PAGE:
This book is not for the squeamish, for the crime scene descriptions, the murders detailed, and the psyche analyzed.  Ellroy doesn't come out of this especially likeable, but you'll be fascinated by his energy and writing--if you like the staccato style.  If you can't handle hyper people, you won't like his hyper writing, and you certainly won't like his hyper mind.  He comes across as a guy you'd love to have a beer with, maybe, or to talk to, because he's undeniably fascinating.  But you probably wouldn't want to be married to this guy, or to have to live with him for any reason.  I bet he'd wear ya down.  And that's me sayin' this--surprising, as I'm the most hyper and hyper-kinetic guy I know.

Anyway, his 50s L.A. is also fiendishly covered, as is the investigative process.  After the huge letdown of the unsolved JonBenet murder case I covered in my recent review of Perfect Murder, Perfect Town, this (still) unsolved murder was also a bit of a downer.  Seems like people are getting away with murder these days--literally.  (Or, in the late 50s and in 1996, anyway.)  But books like these show you what the cops are up against, and how easily a murder investigation can very quickly go to hell.  Most of the murders mentioned, covered and explained in Ellroy's book are all unsolved.  When a jury comes back with a guilty verdict for a guy from a 1950s cold case gone right, the 1996 investigators all have a party--and the reader feels like joining them.  This guy, at least, towards the end, is one that didn't get away.  But all the others do.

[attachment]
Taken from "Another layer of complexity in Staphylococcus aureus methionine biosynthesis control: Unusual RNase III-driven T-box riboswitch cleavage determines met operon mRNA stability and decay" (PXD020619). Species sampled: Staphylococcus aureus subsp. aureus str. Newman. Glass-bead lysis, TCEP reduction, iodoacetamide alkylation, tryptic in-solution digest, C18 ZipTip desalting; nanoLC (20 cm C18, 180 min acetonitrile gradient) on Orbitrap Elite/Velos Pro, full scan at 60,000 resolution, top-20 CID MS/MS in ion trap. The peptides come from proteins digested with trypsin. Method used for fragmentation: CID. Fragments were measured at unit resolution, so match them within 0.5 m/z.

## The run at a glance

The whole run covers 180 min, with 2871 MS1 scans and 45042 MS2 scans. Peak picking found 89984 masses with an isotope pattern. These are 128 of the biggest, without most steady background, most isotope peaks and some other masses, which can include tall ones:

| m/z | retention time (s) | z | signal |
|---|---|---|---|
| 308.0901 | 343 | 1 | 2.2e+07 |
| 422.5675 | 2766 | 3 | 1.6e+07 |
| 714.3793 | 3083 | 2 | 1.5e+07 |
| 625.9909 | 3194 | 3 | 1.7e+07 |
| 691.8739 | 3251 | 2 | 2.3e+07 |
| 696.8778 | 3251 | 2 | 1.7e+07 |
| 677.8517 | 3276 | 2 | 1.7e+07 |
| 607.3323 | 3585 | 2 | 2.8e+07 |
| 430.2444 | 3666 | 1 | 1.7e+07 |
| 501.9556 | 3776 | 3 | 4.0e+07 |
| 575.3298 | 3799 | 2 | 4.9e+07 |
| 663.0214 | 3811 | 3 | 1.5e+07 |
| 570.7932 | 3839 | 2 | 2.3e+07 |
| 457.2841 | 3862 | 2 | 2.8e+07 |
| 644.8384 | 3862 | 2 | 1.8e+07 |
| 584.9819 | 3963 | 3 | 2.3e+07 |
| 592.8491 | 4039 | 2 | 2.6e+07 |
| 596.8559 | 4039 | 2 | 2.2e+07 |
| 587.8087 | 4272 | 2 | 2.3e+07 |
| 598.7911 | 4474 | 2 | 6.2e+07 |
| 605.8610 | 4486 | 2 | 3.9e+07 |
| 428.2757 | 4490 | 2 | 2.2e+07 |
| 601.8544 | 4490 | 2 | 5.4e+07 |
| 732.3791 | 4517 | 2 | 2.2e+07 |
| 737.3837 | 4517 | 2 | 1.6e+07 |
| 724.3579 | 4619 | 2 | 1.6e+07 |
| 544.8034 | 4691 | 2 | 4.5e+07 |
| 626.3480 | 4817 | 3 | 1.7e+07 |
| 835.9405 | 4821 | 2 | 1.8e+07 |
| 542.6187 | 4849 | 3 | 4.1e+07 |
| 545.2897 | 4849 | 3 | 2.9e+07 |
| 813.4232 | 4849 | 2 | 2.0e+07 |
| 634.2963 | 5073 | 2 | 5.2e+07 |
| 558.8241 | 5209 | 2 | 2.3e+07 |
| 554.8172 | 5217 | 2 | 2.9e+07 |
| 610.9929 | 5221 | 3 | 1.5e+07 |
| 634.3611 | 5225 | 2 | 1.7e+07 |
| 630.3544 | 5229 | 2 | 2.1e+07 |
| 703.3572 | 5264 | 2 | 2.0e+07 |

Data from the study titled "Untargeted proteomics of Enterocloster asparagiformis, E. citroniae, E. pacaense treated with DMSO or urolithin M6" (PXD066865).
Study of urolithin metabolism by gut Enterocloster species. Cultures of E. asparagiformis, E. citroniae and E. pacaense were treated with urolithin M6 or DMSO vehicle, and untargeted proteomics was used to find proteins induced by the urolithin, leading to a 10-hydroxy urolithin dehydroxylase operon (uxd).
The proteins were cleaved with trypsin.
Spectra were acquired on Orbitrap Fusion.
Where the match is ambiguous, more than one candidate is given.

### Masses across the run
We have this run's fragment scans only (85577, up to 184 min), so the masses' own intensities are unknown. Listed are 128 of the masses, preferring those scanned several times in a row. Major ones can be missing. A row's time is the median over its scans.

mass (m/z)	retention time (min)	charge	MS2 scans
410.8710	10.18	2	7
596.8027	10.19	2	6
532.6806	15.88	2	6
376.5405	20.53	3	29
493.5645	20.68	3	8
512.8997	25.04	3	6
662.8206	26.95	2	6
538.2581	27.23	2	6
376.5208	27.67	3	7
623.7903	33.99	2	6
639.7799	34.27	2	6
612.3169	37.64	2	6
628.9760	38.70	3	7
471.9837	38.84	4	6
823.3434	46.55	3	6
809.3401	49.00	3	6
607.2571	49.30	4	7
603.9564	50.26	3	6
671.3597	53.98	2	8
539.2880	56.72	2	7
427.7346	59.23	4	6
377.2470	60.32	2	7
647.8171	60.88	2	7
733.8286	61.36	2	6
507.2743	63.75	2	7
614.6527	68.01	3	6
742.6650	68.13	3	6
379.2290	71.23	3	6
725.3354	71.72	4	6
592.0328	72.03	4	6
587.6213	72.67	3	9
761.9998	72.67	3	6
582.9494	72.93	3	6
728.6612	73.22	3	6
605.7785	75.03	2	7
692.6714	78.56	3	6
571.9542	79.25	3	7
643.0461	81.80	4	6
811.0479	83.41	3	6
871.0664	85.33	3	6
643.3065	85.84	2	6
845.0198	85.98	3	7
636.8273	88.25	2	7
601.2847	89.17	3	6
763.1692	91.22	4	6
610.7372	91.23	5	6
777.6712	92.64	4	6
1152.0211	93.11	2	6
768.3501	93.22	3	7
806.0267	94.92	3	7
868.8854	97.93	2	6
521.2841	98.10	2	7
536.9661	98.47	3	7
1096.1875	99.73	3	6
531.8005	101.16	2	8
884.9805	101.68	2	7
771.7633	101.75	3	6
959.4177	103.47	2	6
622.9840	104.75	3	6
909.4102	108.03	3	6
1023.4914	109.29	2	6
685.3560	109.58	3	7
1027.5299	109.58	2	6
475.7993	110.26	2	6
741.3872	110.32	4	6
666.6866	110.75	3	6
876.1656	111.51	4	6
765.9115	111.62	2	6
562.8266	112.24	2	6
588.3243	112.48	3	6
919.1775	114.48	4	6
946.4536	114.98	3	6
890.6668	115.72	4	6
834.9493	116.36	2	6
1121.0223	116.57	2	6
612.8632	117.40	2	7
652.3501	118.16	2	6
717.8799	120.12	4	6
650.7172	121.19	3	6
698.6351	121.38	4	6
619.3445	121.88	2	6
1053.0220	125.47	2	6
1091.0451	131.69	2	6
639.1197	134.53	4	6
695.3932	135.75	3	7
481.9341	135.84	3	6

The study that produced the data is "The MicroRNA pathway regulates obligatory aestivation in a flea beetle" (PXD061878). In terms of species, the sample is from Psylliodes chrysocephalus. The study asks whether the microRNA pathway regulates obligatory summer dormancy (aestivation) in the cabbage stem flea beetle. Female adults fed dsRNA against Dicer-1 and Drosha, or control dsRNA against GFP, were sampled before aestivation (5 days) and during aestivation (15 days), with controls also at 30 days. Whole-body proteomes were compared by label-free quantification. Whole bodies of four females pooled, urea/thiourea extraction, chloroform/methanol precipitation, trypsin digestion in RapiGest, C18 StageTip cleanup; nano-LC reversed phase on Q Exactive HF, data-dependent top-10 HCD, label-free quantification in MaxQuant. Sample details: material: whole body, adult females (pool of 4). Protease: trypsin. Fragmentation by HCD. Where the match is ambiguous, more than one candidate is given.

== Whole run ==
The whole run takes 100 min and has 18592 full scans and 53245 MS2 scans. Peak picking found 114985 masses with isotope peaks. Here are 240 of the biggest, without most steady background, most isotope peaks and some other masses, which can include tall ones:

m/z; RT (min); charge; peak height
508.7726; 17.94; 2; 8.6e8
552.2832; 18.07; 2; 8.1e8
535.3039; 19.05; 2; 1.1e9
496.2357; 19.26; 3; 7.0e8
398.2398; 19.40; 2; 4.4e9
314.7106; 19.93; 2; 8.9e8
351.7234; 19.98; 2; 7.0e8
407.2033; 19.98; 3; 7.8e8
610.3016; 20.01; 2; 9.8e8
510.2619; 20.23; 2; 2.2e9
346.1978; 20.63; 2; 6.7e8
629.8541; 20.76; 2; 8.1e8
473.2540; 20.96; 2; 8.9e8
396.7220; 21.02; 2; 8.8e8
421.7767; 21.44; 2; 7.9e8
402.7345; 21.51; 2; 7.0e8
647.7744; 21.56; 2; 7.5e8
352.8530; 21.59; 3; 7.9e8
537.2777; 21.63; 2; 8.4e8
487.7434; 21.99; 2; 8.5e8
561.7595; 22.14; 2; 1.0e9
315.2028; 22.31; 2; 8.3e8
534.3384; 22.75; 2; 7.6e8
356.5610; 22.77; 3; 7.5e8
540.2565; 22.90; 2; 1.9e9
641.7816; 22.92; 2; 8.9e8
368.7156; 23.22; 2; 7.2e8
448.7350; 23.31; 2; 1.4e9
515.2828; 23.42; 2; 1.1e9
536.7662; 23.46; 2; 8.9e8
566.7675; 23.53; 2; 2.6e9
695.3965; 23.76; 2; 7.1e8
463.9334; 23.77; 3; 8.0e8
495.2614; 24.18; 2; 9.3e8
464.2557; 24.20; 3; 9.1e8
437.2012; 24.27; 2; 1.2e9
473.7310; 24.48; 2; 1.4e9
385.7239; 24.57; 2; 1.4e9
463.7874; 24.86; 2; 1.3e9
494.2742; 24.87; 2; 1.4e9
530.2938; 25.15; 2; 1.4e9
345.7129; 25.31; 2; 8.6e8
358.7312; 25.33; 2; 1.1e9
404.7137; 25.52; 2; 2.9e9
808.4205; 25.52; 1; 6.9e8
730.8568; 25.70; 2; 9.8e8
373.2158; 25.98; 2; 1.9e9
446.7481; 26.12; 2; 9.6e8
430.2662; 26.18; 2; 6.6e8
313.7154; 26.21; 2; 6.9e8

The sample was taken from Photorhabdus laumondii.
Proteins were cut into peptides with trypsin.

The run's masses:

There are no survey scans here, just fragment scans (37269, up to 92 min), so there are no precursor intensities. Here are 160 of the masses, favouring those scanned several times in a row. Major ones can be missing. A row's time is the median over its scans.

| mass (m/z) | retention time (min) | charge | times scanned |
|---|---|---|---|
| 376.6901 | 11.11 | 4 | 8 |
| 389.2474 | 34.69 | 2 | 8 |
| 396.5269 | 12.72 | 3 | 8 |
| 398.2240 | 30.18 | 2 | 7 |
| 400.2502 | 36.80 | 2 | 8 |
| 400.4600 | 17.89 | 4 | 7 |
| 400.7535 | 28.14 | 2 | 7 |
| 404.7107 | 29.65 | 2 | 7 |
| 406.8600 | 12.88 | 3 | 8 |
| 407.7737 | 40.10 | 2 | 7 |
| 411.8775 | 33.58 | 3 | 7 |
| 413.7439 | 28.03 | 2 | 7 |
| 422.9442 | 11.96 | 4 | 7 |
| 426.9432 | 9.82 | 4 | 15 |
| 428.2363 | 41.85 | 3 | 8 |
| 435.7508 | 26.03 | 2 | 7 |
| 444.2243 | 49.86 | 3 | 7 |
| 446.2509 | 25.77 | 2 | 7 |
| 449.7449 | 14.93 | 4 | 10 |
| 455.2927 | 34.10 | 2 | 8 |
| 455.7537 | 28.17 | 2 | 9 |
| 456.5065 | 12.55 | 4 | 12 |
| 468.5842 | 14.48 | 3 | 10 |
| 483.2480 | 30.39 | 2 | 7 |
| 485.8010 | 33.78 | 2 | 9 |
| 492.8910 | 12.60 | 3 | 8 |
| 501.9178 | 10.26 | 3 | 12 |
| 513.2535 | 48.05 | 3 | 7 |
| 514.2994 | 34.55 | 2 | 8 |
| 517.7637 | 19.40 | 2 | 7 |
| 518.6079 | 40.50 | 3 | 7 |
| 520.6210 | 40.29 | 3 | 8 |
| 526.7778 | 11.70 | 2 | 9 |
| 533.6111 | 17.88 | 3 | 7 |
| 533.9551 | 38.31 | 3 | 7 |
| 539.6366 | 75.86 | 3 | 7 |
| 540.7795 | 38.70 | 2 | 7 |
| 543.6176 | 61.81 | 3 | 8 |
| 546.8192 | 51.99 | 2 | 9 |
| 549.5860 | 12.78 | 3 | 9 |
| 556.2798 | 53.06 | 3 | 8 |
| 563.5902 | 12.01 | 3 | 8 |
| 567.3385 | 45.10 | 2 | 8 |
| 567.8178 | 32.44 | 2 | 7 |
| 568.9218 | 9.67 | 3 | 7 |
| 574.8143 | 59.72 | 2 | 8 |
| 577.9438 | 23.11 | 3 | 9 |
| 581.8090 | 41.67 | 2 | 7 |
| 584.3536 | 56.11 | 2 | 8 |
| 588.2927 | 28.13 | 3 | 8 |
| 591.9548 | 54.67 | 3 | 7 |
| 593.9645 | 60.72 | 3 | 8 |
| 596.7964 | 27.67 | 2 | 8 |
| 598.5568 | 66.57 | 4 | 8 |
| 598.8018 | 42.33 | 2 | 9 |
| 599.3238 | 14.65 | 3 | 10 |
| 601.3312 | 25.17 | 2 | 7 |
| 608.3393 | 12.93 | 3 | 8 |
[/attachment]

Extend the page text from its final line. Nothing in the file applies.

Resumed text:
Ultimately, a reviewer from the San Francisco Chronicle said it best when he wrote that Ellroy's My Dark Places was "...Both a harrowing autobiography and a disturbingly fixated love story...blunt, graphic, and oddly exhilirating." 

Sunday, July 27, 2014

Perfect Murder, Perfect Town by Lawrence Schiller--Book Review

Photo: Paperback cover of the book (I read the First Edition hardcover) from

Incredibly dense and thorough chronicle of the JonBenet Ramsey investigation, from the POV of almost everyone involved, from reporters to DAs to police detectives--and everybody in between.  If you're interested in what happened to that little girl on December 26th, 1996 (Could it have been that long ago?!?) then this is mandatory reading for you.